When it comes to our physical and mental wellbeing, what we put into our bodies is important in helping prevent illness. Dementia is the second leading cause of death in Australia, and according to recent research, lifestyle factors including diet, exercise, and sleep can be crucial in lowering the risk of this debilitating disease.
Often associated with aging, Dementia and Alzheimer’s could be prevented or at least significantly reduced, by adopting healthier lifestyle choices. Smoking, alcohol consumption, leisure-time and physical activity; sleep quality and diet, all factor in when it comes to the risks of developing Dementia.
Whilst we know the devastating effects smoking can have on our health, research has shown that people who smoke, double the risk of developing Dementia over time. It therefore goes without saying, that cutting back or ideally quitting smoking altogether, will help decrease the risk of developing dementia.
Moving our bodies on a daily basis comes with great benefits – not only physically, but also mentally. Keeping the blood pumping, increases the chemicals in our brains that help to protect it, as well as counter some of the natural reduction in brain connections that develops when we age.
More research is needed to know how — and how much — adding physical activity may improve memory or slow the progression of Dementia, but it seems clear that keeping up our activity levels may also delay the onset of Alzheimer’s, or at least slow its progress.
Heavy and frequent alcohol consumption can cause many chronic health conditions, including alcohol-related Dementia. It is currently unclear as to whether alcohol has a direct toxic effect on the brain cells, or whether the damage is due to lack of thiamine (vitamin B1). To reduce the risk of all health problems related to alcohol, the National Health and Medical Research Council of Australia recommends adults drink no more than ten standard drinks per week.
The old adage of ‘you are what you eat’ has never rung more true when it comes to managing the risk of Dementia. Diet – a healthy one – is key. The brain requires a regular supply of nutrients in order to function efficiently and remain healthy, this in addition to other medical conditions such as high blood pressure, cholesterol, diabetes and obesity, which can further increase our risk of Dementia and Alzheimer’s disease. Eating a nutrient-rich diet, particularly one that has lots of fruits and vegetables, omega-3 oils, and low amounts of salt and saturated fats, will certainly help maintain the health of both the heart and brain.
Just like diet and exercise, sleep is also essential for good brain health. Studies have shown that getting six to eight hours of sleep each night, can significantly reduce the risk of Dementia. Many of the above-mentioned lifestyle factors also play a role in the quality of our sleep, as do things like maintaining a regular sleep schedule, having a comfortable temperature while sleeping; and reducing light exposure.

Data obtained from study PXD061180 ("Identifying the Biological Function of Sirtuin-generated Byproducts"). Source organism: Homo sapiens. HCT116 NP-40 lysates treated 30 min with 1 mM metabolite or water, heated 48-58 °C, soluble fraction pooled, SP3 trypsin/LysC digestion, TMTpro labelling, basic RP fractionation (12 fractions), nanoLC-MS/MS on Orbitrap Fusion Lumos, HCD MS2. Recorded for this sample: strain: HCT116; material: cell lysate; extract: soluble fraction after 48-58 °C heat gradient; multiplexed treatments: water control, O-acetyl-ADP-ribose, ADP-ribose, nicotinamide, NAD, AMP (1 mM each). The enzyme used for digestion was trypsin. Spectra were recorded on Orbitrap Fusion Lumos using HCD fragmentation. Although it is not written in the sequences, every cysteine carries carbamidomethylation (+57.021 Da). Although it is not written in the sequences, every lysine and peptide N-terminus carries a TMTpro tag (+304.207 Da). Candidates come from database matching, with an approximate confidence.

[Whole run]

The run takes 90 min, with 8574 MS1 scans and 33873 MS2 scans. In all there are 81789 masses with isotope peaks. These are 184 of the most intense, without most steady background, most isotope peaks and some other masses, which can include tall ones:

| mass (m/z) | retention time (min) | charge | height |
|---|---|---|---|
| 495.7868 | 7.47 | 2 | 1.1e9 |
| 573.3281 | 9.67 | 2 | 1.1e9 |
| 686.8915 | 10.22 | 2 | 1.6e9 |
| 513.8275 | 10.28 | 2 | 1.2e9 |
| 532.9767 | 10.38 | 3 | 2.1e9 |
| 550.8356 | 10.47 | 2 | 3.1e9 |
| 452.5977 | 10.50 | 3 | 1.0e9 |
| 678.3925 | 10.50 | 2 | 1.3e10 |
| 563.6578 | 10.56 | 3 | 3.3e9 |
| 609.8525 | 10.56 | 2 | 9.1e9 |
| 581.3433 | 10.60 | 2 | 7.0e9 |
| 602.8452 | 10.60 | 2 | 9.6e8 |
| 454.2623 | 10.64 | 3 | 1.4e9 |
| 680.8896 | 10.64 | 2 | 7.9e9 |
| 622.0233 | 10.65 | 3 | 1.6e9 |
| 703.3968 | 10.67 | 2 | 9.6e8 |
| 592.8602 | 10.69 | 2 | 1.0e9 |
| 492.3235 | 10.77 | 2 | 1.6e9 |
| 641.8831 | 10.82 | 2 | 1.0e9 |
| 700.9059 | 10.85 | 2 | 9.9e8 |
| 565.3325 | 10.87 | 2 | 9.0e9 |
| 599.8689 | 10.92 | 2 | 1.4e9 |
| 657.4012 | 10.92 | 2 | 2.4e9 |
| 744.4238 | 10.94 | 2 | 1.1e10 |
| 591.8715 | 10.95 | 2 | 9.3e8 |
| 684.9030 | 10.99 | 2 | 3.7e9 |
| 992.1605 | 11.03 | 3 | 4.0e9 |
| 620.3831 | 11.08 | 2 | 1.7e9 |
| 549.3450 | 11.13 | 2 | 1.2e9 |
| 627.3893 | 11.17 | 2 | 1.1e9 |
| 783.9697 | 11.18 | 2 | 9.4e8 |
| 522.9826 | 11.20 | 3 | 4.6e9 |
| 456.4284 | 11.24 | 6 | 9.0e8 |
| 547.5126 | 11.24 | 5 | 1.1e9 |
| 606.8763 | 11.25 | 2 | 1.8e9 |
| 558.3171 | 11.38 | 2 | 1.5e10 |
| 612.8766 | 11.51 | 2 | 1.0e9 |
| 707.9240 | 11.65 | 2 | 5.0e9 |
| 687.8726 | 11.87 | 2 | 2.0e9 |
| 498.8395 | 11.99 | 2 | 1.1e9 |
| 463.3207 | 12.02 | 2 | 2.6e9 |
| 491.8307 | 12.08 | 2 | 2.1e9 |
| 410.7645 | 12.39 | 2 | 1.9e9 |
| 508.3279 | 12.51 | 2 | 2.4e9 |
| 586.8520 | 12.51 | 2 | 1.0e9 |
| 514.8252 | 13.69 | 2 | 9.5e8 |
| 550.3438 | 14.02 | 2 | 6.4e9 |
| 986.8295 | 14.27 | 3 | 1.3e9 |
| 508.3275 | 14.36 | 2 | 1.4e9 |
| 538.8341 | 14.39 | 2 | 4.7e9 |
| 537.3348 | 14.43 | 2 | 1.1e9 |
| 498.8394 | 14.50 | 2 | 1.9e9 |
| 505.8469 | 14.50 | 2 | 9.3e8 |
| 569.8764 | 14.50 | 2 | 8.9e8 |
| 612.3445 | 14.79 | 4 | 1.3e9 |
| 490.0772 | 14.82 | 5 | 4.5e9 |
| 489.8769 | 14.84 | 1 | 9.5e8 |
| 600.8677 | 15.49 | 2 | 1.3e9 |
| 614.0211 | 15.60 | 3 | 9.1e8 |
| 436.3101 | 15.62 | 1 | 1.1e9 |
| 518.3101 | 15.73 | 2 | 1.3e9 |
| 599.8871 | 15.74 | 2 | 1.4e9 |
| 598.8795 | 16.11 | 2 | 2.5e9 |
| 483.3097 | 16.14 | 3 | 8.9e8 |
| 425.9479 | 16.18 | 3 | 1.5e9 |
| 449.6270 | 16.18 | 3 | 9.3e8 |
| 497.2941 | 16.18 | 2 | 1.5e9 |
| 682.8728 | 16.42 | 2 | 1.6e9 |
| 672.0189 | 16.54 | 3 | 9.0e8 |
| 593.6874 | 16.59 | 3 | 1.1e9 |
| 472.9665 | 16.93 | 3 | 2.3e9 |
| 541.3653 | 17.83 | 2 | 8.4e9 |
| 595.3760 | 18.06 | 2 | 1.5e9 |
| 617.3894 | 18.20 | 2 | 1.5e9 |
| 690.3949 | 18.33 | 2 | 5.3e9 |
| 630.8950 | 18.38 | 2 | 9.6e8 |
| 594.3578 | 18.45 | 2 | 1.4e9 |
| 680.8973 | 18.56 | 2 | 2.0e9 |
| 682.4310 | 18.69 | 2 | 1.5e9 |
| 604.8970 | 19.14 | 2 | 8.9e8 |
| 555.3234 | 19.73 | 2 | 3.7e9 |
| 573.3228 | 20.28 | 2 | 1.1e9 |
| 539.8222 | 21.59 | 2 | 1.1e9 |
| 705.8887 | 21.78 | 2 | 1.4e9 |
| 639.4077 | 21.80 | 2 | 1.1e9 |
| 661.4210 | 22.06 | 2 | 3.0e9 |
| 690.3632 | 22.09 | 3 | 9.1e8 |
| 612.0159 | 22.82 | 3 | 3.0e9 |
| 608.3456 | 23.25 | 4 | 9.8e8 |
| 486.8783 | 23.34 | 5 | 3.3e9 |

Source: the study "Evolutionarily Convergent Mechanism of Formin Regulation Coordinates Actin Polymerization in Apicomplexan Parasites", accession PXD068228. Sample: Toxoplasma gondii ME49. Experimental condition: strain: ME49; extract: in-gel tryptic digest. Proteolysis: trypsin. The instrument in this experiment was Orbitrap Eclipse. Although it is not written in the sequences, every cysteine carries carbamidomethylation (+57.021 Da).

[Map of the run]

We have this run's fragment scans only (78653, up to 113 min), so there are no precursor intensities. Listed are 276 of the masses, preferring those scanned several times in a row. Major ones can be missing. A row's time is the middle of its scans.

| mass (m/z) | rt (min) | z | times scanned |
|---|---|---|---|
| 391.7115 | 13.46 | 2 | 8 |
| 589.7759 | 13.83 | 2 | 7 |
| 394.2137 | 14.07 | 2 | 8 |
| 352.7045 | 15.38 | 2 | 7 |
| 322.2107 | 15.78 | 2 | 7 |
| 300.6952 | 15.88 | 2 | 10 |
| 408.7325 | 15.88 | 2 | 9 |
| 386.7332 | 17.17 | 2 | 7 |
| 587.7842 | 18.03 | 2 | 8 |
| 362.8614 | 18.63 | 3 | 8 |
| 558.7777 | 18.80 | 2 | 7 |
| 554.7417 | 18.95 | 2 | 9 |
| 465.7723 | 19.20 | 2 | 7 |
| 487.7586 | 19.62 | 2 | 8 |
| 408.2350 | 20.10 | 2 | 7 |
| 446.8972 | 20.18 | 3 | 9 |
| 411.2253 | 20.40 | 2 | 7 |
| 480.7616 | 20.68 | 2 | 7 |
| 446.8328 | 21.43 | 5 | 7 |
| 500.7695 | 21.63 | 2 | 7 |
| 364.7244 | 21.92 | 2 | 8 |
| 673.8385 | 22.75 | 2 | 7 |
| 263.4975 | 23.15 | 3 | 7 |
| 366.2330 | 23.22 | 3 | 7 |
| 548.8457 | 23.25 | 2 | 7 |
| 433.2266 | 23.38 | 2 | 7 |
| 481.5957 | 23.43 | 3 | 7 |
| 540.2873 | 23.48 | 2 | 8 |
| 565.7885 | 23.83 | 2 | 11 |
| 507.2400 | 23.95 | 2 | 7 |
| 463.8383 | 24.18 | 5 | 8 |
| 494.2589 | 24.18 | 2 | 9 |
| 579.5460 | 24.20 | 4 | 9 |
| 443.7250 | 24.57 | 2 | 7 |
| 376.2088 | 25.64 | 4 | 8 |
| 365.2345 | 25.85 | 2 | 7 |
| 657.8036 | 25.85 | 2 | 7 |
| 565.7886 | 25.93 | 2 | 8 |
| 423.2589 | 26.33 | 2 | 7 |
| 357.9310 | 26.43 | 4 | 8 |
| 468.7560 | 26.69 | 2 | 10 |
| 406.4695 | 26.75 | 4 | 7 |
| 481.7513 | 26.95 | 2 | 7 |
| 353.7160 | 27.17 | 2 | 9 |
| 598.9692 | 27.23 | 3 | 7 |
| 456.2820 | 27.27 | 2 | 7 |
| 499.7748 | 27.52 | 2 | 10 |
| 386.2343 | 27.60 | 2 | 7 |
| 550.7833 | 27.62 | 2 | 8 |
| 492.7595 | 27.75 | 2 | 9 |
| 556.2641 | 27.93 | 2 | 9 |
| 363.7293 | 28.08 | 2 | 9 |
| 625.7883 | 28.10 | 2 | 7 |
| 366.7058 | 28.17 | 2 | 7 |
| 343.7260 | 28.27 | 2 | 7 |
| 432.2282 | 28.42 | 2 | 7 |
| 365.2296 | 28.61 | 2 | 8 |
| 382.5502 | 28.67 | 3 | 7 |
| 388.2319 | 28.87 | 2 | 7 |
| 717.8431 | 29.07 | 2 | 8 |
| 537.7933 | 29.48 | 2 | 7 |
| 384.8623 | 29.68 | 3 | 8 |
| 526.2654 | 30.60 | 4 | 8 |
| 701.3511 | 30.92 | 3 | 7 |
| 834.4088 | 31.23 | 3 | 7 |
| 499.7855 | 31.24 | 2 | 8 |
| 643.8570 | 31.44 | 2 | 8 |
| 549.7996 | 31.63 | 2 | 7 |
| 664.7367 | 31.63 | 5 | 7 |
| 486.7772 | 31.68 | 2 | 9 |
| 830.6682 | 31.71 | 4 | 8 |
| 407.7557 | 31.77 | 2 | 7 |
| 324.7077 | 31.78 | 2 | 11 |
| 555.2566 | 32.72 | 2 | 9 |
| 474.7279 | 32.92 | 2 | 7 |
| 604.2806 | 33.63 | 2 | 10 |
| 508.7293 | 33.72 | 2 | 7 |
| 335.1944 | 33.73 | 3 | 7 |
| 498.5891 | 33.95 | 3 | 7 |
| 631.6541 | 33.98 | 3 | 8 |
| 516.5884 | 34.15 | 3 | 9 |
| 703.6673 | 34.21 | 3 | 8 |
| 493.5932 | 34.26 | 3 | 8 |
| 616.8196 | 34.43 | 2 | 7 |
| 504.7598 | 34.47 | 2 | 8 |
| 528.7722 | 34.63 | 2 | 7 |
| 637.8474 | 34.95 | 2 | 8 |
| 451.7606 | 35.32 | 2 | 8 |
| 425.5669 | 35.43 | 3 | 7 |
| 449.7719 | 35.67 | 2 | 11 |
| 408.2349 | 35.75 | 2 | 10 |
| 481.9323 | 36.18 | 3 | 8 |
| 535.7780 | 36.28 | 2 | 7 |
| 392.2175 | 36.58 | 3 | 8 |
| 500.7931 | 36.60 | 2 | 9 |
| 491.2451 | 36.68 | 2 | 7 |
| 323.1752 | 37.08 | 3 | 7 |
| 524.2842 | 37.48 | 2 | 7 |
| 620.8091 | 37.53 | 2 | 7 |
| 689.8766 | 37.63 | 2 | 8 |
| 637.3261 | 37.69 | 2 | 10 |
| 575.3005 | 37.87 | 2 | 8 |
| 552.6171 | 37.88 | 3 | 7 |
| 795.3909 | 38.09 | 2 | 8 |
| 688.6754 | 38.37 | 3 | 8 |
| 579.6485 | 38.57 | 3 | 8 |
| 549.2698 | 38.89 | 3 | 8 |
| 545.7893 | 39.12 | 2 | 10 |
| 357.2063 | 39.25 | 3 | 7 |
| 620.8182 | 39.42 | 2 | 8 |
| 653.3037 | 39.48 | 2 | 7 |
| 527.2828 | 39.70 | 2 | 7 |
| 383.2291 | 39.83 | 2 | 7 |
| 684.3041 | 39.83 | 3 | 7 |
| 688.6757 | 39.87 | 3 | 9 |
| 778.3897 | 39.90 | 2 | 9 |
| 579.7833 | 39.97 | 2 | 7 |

While we cannot turn back time or stop the clock, there is sufficient research to suggest that changing these five key health and lifestyle habits, may make a substantial difference in reducing or delaying the risk of developing Dementia. Our dedicated care team is available to assist and support you in taking the necessary steps to make lifestyle changes in the ongoing fight against Dementia.
 Australian Bureau of Statistics (2020) Causes of Death, Australia, 2019 (cat. No. 3303.0).
 Association of Healthy Lifestyles with Risk of Alzheimer Disease and Related Dementias in Low-Income Black and White Americans” by Jae Jeong Yang, Laura M Keohane, Xiongfei Pan, Ruiqi Qu, Xiao-Ou Shu, Loren P Lipworth, Kyle Braun, Mark D Steinwandel, Qi Dai, Martha Shrubsole, Wei Zheng, William J Blot and Danxia Yu, 13 June 2022, Neurology.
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As a leading age care provider, Home Care Assistance offers tailored in-home care services for older Australians, enabling them to live happier and healthier lives in the comfort of their own homes.
We offer private and government subsidised Care Packages and have office locations that are a registered NDIS provider. Our Care Workers undergo extensive training in order to deliver unmatched in-home aged care services where people can continue ageing in place. We are proud ambassadors of the My Aged Care government funded aged care program, enabling Australians to successfully navigate the process and gain approval for in-home care support packages. Home Care Assistance offers hourly care, specialised care, Alzheimer’s and Dementia care, hospital to home care, and 24 hour in home care.